Note on Maghera article Journal RSAI 1902

In a continuation on page 320 of the Journal of the Royal 

NOTE ON MAGHERA. 1

In his interesting Paper on Maghera, Mr. Milligan derives its name from Machaire, “a plain,” and. Ratha, “a fort,” “Machaire-Ratha becoming Maghera.” With this derivation there is much reason to disagree. The true derivation is given by the Rev. Mr. Sampson in his “Statistical Survey of County Derry,” published in 1802. “According to some,” he writes, “ the etymology of the word is Magherra-Nadhra, i.e. ‘ the field or plain of solemn vespers.’ I have heard that a monastery of Canons Regular had been founded here. It was a consistorial seat, and a place of convocation.” This derivation is obviously borne out by the spelling of the word in ancient documents. In the Inquisition of 1609 it is spelled Magherira, “Out of the 6½ balliboes of Erenagh land in Magherira, &c.” See note, Colton’s  “Visitation,” p. 76 ; also note at page 81. In the “Estate of the Diocese of Derry,” compiled by Dr. George Downham, Bishop of Derry (1616-1634), we find the following : — ” The parish church of Maghereragh is repaired at the cost of the parishioners for ye furnishing of it my Lo: Primate hath granted for a time the fines of the recusants in this parish.” These were plainly two different attempts made by learned writers to give in English spelling the word as it was pronounced at that time.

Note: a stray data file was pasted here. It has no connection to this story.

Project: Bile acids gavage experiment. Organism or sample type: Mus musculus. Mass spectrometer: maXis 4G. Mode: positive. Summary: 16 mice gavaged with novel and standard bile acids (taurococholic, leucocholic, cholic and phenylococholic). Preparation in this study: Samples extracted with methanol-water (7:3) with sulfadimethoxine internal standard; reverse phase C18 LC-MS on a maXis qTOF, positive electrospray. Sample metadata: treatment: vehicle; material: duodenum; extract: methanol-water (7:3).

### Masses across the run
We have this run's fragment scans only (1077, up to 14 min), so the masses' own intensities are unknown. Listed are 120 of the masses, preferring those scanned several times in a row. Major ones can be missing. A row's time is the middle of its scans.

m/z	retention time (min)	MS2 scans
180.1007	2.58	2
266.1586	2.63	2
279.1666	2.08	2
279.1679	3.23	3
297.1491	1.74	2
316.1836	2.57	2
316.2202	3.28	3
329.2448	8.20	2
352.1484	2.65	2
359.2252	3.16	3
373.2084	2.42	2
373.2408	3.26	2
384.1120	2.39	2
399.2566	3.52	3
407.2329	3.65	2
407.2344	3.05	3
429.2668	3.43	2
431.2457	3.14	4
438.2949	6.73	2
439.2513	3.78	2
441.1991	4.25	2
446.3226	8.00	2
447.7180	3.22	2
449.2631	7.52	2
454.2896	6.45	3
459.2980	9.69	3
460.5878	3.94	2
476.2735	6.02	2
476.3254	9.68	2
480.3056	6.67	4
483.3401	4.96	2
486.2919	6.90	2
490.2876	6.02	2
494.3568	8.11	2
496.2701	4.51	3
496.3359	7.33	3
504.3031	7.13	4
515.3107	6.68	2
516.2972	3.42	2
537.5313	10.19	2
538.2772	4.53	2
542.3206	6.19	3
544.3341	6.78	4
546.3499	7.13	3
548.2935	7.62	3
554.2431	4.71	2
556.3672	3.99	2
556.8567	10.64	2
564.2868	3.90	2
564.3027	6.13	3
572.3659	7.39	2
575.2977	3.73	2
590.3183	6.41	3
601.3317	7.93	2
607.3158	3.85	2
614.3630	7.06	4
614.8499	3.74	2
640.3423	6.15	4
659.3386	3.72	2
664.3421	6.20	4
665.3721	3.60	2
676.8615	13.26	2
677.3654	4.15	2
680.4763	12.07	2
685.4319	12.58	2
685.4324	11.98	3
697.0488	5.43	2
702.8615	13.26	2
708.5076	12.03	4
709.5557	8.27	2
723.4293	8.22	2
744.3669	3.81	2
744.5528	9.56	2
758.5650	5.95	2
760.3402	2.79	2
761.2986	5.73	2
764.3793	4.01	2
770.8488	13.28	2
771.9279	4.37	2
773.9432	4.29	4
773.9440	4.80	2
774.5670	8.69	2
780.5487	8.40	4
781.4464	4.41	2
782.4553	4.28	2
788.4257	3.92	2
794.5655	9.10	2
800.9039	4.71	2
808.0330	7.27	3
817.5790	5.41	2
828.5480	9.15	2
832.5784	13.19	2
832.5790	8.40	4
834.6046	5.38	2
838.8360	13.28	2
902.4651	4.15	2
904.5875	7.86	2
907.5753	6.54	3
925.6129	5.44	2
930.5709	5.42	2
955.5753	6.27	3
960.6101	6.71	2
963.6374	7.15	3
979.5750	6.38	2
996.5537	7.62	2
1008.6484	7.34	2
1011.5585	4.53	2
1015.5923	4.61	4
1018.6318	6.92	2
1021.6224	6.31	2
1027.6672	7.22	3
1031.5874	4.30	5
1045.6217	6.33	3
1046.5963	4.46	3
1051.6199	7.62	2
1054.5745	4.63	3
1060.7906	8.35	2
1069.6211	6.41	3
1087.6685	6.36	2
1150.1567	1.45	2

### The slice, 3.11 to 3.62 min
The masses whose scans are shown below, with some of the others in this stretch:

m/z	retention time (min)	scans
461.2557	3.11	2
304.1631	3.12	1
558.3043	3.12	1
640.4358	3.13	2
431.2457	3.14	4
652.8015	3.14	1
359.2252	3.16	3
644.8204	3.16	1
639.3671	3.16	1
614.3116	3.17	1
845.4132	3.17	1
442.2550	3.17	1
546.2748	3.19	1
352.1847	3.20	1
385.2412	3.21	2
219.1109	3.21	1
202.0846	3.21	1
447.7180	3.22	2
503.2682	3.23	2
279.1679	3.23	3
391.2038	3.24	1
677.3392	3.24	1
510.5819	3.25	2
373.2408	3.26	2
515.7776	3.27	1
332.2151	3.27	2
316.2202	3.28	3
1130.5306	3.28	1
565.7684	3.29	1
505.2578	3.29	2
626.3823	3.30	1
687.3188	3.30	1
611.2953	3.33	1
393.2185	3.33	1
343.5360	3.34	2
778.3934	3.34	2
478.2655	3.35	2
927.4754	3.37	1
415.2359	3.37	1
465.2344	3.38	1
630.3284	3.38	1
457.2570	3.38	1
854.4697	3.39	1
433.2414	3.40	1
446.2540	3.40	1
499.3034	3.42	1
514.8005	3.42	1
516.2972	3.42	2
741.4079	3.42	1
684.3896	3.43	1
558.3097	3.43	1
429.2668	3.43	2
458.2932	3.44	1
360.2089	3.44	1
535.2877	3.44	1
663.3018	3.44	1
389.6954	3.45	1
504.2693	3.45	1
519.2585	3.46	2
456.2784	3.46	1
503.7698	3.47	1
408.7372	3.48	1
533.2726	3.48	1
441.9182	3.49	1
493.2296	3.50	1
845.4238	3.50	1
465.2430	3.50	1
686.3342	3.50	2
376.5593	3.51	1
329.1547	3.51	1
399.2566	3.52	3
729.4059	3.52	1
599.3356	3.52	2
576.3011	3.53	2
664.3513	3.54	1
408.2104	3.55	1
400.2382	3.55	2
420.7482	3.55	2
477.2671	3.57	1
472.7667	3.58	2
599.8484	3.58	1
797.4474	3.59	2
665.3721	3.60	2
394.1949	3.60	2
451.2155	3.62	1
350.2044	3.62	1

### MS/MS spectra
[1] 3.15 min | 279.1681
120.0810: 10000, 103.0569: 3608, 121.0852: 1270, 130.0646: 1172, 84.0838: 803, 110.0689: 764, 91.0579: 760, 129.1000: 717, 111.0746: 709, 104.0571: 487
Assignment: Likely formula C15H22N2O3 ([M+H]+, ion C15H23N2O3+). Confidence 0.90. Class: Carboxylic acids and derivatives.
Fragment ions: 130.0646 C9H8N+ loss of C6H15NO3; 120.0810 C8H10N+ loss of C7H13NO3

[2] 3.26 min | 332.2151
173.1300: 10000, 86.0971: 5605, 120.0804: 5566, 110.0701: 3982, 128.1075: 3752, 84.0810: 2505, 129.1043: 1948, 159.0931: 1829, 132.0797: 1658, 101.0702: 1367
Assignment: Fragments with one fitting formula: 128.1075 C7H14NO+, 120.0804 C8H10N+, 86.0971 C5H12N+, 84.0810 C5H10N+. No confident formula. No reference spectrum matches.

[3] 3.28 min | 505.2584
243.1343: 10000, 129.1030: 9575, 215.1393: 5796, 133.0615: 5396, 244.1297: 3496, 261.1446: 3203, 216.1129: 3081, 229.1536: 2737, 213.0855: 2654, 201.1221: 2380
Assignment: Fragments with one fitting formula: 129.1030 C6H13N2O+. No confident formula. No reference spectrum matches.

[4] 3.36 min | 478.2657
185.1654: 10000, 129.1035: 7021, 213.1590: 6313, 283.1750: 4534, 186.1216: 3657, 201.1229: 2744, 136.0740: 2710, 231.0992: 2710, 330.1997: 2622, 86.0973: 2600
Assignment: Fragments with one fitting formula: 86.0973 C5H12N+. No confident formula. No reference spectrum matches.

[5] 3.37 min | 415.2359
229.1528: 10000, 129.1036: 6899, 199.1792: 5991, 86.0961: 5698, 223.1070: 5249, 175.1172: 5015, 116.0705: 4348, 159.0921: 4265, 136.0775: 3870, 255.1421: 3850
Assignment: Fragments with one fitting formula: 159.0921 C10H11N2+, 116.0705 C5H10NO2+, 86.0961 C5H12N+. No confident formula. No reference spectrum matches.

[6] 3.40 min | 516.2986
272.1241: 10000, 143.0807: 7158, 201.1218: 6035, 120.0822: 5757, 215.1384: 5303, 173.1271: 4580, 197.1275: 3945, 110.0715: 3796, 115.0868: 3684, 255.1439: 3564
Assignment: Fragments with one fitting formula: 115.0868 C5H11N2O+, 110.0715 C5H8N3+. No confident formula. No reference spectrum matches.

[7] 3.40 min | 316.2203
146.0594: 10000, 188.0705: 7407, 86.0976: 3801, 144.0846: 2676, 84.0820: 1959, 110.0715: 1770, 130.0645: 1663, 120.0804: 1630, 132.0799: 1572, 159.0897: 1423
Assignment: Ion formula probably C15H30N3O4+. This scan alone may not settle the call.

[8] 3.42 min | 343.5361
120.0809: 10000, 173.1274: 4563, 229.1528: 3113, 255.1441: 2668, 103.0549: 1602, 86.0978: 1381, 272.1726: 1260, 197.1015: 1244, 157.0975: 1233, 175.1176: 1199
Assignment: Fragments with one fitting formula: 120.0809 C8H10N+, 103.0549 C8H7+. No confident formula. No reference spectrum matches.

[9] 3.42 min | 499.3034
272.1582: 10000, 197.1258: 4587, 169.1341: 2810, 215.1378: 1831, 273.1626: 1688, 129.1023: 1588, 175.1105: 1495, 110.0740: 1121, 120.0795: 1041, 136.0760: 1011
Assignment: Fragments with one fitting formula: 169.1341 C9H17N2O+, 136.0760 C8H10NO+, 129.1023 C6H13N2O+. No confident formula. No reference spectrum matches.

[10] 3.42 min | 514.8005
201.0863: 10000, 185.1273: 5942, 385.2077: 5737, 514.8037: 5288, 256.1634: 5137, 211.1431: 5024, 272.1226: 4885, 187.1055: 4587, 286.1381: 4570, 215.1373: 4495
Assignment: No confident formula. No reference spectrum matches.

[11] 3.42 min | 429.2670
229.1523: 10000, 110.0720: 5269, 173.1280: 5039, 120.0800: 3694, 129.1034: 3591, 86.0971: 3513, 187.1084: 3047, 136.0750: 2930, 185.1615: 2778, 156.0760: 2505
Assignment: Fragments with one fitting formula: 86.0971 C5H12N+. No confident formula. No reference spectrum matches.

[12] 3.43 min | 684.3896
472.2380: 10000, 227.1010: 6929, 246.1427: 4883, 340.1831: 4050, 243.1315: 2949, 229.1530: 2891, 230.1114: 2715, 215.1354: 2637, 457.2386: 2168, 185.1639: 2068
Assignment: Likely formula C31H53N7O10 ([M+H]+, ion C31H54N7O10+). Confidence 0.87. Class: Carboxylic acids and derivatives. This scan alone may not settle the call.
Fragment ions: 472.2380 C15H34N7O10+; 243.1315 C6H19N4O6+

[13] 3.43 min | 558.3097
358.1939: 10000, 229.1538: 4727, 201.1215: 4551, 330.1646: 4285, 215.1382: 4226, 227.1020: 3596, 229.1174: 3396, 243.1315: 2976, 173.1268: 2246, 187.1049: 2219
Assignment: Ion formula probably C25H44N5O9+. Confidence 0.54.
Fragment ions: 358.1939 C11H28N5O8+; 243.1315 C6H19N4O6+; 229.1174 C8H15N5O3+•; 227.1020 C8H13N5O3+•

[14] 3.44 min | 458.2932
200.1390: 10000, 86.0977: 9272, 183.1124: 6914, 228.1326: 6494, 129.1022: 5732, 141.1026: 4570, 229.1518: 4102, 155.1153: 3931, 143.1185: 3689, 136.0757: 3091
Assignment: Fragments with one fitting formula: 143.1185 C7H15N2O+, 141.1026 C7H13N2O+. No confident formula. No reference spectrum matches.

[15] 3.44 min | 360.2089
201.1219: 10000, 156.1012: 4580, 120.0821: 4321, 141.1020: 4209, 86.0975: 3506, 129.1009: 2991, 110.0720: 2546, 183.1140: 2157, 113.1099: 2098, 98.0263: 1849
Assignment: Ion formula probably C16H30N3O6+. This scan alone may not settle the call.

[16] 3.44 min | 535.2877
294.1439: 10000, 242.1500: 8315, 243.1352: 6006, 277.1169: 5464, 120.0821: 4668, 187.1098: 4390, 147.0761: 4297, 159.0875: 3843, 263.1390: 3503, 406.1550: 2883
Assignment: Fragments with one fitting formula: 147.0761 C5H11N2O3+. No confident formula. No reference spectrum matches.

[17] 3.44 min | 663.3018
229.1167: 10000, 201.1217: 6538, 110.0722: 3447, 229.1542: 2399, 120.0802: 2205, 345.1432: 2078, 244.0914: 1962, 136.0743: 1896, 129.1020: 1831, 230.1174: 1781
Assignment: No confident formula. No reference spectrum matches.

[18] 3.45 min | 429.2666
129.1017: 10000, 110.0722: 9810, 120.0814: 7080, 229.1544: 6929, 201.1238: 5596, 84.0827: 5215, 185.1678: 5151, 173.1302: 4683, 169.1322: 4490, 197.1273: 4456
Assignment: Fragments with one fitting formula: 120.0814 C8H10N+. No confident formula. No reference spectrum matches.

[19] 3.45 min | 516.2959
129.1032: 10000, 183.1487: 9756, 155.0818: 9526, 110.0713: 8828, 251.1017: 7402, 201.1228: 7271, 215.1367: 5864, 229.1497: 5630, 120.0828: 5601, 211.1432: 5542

This pronunciation has been faithfully preserved, and can still be heard among the oldest inhabitants. It is fairly conveyed in the following spelling, Magherărāw.

A poem on the siege of Derry, republished in 1790, makes Maghera rhyme with ‘ draw ‘ and ‘saw.’

” Lieutenant Col. Stewart from Maghera

Did to the city with a party draw.”

“Captain Mulholland came from Maghera ;

From Tubbermore we Ensign Johnson saw.”

The documents quoted above, the native pronunciation, and these extracts conclusively prove that Magherra-Nadhra, and not Machaire-Rath, is the correct etymology of the word. The hill whereon tradition states the monks used to chant their vesper- song is still pointed out, and is commonly known as Vesper Hill.

1 By the Rev. Joseph M’Keefry, m.k.i.a. (Page 320)

 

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